Hunt's mandate moment
A few weeks ago, Jeremy Hunt made his most important statement so far, as Health Secretary, by unveiling the first ever mandate for the NHS, setting out the goals to improve the nation’s health up to 2015.
The mandate is, in effect, a contract between the Government and the NHS with an objective to extend all our lives and improve quality of life. So now that we’ve had a chance to digest the mandate and the reaction to it, did it hit the mark?
Most people felt that the Department of Health had listened during the three-month consultation period; that it had come back with a reworked mandate which set out clear strategic priorities; and that the final product wasn’t bogged down with too many specifics and top-down targets.
The Academy of Medical Royal Colleges noted that the final mandate was more concise and focussed than the draft. Macmillan Cancer Support was pleased to see the focus on the key objective of reducing premature deaths from the biggest killers such as cancer and heart disease. The Association of Directors of Adult Social Services (ADASS) praised the commitment to improving the diagnosis, treatment and care of people with dementia.
The Royal College of Midwives was delighted that the mandate acknowledged ‘the importance of improving care for new mothers’. The Royal College of Nursing welcomed it for ‘setting out what the aspirations of the NHS are and how the Commissioning Board will serve patients’. Help the Hospices and the National Council for Palliative Care, who had campaigned for end of life care to be included, stated they were pleased that it appeared in the final mandate.
The Patients Association and health and social care coalition National Voices, liked the emphasis on patients, noting the new objective ‘to ensure the NHS becomes dramatically better at involving patients and their carers.’ It was noticeable that the five key chapter headings, like the rest of the document, were strongly patient focussed with simple, clear, plain, language: for example, preventing people from dying prematurely and enhancing quality of life for people with long-term conditions.
Taking these comments together makes one realise that the mandate ran the risk of being a slushy smorgasbord with something for everyone. And, indeed, a few argued that the risk had been realised. But most, including the Foundation Trust Network, welcomed the clear vision and greater prioritisation that the mandate offered.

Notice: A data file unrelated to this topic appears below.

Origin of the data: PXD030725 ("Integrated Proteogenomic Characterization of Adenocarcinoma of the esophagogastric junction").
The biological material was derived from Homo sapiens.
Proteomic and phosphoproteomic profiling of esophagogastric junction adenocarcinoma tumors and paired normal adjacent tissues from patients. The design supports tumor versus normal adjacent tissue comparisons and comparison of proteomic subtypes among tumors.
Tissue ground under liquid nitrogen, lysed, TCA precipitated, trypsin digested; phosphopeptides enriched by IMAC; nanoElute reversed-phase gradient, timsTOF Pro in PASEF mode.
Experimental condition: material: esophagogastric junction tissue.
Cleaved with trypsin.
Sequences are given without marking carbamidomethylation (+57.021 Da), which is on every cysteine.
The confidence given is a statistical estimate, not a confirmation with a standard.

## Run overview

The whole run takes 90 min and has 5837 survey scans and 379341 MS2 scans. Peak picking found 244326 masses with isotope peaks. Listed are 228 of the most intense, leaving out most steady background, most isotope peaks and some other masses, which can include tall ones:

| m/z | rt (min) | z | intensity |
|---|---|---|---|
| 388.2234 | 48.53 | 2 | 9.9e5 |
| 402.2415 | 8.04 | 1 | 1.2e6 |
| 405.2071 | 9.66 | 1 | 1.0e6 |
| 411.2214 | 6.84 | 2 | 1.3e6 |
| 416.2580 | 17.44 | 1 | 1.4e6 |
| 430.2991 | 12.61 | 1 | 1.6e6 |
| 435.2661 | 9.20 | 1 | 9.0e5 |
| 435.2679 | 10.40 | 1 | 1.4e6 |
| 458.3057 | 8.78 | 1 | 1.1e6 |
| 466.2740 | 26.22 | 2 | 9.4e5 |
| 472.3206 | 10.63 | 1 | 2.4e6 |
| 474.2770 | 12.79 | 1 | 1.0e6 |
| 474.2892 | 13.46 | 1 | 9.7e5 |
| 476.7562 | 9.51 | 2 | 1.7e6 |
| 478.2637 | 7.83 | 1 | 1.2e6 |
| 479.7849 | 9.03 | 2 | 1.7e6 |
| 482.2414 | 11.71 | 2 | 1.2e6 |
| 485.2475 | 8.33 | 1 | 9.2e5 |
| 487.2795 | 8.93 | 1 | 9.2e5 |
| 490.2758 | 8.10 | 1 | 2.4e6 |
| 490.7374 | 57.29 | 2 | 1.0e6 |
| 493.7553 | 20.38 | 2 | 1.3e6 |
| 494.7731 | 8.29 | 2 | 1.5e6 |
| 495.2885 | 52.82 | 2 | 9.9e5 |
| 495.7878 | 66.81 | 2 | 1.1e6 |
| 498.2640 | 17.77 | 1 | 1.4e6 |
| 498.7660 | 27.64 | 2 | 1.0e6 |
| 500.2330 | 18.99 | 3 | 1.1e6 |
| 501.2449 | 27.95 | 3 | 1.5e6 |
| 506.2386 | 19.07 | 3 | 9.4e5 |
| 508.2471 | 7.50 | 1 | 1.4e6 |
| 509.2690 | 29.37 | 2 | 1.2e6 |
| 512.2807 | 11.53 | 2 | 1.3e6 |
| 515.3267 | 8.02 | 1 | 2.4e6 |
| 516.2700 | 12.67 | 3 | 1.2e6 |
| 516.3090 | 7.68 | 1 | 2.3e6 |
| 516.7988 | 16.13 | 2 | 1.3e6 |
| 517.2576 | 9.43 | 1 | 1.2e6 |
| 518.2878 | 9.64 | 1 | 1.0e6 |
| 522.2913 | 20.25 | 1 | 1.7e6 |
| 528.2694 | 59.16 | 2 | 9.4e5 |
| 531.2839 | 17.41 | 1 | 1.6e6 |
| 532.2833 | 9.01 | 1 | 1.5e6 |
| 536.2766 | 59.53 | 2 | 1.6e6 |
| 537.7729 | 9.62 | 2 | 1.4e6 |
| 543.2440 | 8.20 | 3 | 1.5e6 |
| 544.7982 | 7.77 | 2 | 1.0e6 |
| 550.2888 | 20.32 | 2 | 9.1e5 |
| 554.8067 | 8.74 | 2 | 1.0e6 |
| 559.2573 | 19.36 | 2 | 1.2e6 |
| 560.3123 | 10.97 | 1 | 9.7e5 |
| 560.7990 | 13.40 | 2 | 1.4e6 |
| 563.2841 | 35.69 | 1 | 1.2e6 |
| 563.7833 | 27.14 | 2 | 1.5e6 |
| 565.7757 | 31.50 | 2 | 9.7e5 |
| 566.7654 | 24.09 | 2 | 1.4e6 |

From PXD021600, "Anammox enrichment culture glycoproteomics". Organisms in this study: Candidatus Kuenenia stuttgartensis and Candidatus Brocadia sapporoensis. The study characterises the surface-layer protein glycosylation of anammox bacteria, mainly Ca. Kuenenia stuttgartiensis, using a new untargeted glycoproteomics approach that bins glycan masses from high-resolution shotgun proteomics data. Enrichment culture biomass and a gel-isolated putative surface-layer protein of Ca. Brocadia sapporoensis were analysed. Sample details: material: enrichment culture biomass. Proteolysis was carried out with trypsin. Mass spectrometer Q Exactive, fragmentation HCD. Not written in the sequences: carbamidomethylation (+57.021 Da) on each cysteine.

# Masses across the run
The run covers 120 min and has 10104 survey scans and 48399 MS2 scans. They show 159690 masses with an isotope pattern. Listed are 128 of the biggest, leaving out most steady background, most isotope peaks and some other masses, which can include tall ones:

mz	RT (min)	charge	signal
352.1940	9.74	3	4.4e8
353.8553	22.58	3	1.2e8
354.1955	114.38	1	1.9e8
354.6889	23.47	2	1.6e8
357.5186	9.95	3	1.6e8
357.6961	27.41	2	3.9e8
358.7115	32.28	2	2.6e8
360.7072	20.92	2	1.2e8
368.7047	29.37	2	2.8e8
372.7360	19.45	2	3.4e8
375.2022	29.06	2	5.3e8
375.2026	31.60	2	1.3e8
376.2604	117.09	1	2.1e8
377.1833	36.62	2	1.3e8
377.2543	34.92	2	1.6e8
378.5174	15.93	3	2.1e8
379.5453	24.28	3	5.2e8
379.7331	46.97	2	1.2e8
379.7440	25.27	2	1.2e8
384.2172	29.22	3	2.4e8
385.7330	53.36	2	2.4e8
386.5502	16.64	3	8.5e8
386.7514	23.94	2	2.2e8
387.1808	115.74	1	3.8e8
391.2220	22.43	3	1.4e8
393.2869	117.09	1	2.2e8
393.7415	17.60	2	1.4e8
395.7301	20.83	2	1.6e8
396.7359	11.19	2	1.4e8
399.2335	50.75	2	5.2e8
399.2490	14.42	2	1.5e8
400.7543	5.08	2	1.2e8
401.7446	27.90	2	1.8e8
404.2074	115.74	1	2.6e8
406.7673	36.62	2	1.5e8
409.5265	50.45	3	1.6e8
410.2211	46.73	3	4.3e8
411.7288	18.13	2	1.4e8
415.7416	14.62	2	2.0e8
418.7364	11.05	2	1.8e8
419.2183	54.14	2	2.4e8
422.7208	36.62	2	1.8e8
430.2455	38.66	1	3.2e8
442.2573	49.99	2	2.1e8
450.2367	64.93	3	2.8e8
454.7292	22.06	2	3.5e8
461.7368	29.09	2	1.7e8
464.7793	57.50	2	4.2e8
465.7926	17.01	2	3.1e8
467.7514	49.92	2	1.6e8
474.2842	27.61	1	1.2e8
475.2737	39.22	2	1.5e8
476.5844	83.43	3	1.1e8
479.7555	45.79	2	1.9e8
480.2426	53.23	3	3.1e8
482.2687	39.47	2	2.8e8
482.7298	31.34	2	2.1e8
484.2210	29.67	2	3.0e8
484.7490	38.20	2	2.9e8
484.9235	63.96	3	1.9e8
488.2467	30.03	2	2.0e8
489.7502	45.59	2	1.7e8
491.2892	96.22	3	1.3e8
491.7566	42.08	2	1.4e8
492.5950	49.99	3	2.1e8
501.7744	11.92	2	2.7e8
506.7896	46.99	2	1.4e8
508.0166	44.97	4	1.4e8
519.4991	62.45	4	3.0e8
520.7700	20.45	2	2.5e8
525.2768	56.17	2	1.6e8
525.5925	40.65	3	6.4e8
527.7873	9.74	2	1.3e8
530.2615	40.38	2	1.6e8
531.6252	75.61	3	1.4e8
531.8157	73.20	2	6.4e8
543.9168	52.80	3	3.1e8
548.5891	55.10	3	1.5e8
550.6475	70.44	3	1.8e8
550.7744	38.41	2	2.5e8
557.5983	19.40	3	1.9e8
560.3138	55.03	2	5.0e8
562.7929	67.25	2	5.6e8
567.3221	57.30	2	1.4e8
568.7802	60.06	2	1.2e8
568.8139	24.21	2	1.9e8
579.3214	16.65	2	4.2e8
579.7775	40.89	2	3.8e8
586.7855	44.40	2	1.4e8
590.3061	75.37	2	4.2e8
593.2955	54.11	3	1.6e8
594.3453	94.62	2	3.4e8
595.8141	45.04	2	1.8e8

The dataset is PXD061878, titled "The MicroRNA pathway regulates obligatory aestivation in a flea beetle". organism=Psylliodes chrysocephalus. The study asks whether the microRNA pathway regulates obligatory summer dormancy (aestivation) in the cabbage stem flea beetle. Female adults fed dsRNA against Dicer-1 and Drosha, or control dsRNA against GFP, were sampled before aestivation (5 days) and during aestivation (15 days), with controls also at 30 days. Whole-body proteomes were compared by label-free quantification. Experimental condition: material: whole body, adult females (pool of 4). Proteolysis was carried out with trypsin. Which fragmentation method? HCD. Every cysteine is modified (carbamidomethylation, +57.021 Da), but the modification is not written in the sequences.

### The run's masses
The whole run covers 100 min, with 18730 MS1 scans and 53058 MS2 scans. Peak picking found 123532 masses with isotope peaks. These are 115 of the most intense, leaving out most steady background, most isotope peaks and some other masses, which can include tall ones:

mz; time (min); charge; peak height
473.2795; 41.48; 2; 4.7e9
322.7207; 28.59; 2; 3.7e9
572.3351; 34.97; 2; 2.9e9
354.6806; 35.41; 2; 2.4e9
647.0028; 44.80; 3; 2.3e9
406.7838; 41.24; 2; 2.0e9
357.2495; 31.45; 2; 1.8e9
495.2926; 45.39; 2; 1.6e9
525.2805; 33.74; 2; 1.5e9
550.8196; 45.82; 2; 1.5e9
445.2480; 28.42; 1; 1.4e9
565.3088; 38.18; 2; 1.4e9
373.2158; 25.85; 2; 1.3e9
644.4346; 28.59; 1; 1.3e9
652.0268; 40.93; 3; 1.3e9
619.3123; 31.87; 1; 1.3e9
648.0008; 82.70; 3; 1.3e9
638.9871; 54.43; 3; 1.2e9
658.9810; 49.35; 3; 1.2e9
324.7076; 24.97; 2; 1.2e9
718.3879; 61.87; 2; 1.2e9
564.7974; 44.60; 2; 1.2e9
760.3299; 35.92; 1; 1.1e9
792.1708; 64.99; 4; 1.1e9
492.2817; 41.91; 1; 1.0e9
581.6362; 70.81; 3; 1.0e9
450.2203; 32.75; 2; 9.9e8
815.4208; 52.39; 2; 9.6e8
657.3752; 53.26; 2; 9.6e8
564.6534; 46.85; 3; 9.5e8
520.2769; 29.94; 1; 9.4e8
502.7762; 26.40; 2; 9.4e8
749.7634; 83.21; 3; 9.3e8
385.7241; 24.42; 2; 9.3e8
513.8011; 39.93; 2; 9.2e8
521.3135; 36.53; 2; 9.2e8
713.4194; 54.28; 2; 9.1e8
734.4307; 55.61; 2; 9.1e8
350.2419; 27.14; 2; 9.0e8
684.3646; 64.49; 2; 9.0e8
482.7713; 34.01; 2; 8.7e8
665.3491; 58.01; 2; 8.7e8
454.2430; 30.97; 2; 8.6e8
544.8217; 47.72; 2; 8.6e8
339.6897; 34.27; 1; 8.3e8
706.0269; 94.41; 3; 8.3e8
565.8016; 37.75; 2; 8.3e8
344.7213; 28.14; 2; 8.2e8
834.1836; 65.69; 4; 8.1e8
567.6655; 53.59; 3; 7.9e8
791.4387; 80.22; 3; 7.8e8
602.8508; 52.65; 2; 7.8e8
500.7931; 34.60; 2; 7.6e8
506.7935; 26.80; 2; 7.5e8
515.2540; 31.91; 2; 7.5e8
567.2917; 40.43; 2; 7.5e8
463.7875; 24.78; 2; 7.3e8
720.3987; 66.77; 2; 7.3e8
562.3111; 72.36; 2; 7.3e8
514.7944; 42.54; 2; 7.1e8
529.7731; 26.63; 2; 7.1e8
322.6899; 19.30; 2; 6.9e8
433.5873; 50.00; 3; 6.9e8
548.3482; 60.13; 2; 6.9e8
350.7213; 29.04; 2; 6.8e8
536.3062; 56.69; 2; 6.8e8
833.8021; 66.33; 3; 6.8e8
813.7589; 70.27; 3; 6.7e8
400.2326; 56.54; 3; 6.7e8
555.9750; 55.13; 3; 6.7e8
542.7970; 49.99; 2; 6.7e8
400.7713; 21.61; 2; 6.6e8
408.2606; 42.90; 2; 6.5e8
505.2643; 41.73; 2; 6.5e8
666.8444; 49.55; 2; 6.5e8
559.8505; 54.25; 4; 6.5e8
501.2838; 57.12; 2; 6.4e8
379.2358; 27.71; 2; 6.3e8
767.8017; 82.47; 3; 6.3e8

We also liked the alignment between the strategic objectives in the mandate, the five domains that the Commissioning Board has prioritised, the organisational structure the Board has adopted and the outcomes framework that measures achievement. Business school course 101 says that aligning purpose, strategy, structure, outcomes and performance measures is key to organisational success. There’s now a much greater and clearer alignment between all these than we’ve seen before in the NHS.
Although the mandate is for the Commissioning Board, NHS Trusts are keen to work out how we can contribute to delivering the mandate too. Interestingly the key priority areas are those where our partnership with the voluntary sector is strongest - for example managing long term conditions and dementia and reducing death from the killer diseases. So we were delighted to announce a new joint project with the Association of Chief Executives of Voluntary Organisations (ACEVO) to look at how we can develop that partnership to deliver the improvements the mandate seeks.
The mandate also appeared to signal new relationships and ways of doing things. The Department passed an early test of its ability to step up to its new role of designing and overseeing the health and social care system rather than trying to run it. In the process, it provided a clear example of how giving yourself the space to get the strategy and the priorities right can pay dividends. Despite the strong rumours to the contrary, the Commissioning Board stood behind the mandate with Messrs Hunt and Nicholson sitting shoulder to shoulder at a joint press conference.
It was also noticeable that the Department and the Secretary of State personally invested significant time and effort in talking to stakeholders about what was planned, listened carefully to what was said and amended the draft accordingly. We can’t speak for others but we felt listened to, without having to shout too loudly. So it wasn’t just the content that felt different – the process did too.
Before we get too carried away, though, the proof of the pudding will be in the eating – a comment echoed by many others. Take paragraph 6.2, for example: “The Board’s objective is to get the best health outcomes for patients by strengthening the local autonomy of clinical commissioning groups, health and wellbeing boards, and local providers of services”. The track record isn’t particularly good here, to put it mildly – Ministers have micro managed and the prevailing NHS culture has been top down command and control. Delivering this objective will require a major change in approach from both the Department and the Commissioning Board. So this is just one of a number of areas where we should suspend final judgement until we see the laudable words of the mandate consistently translated into action on the ground.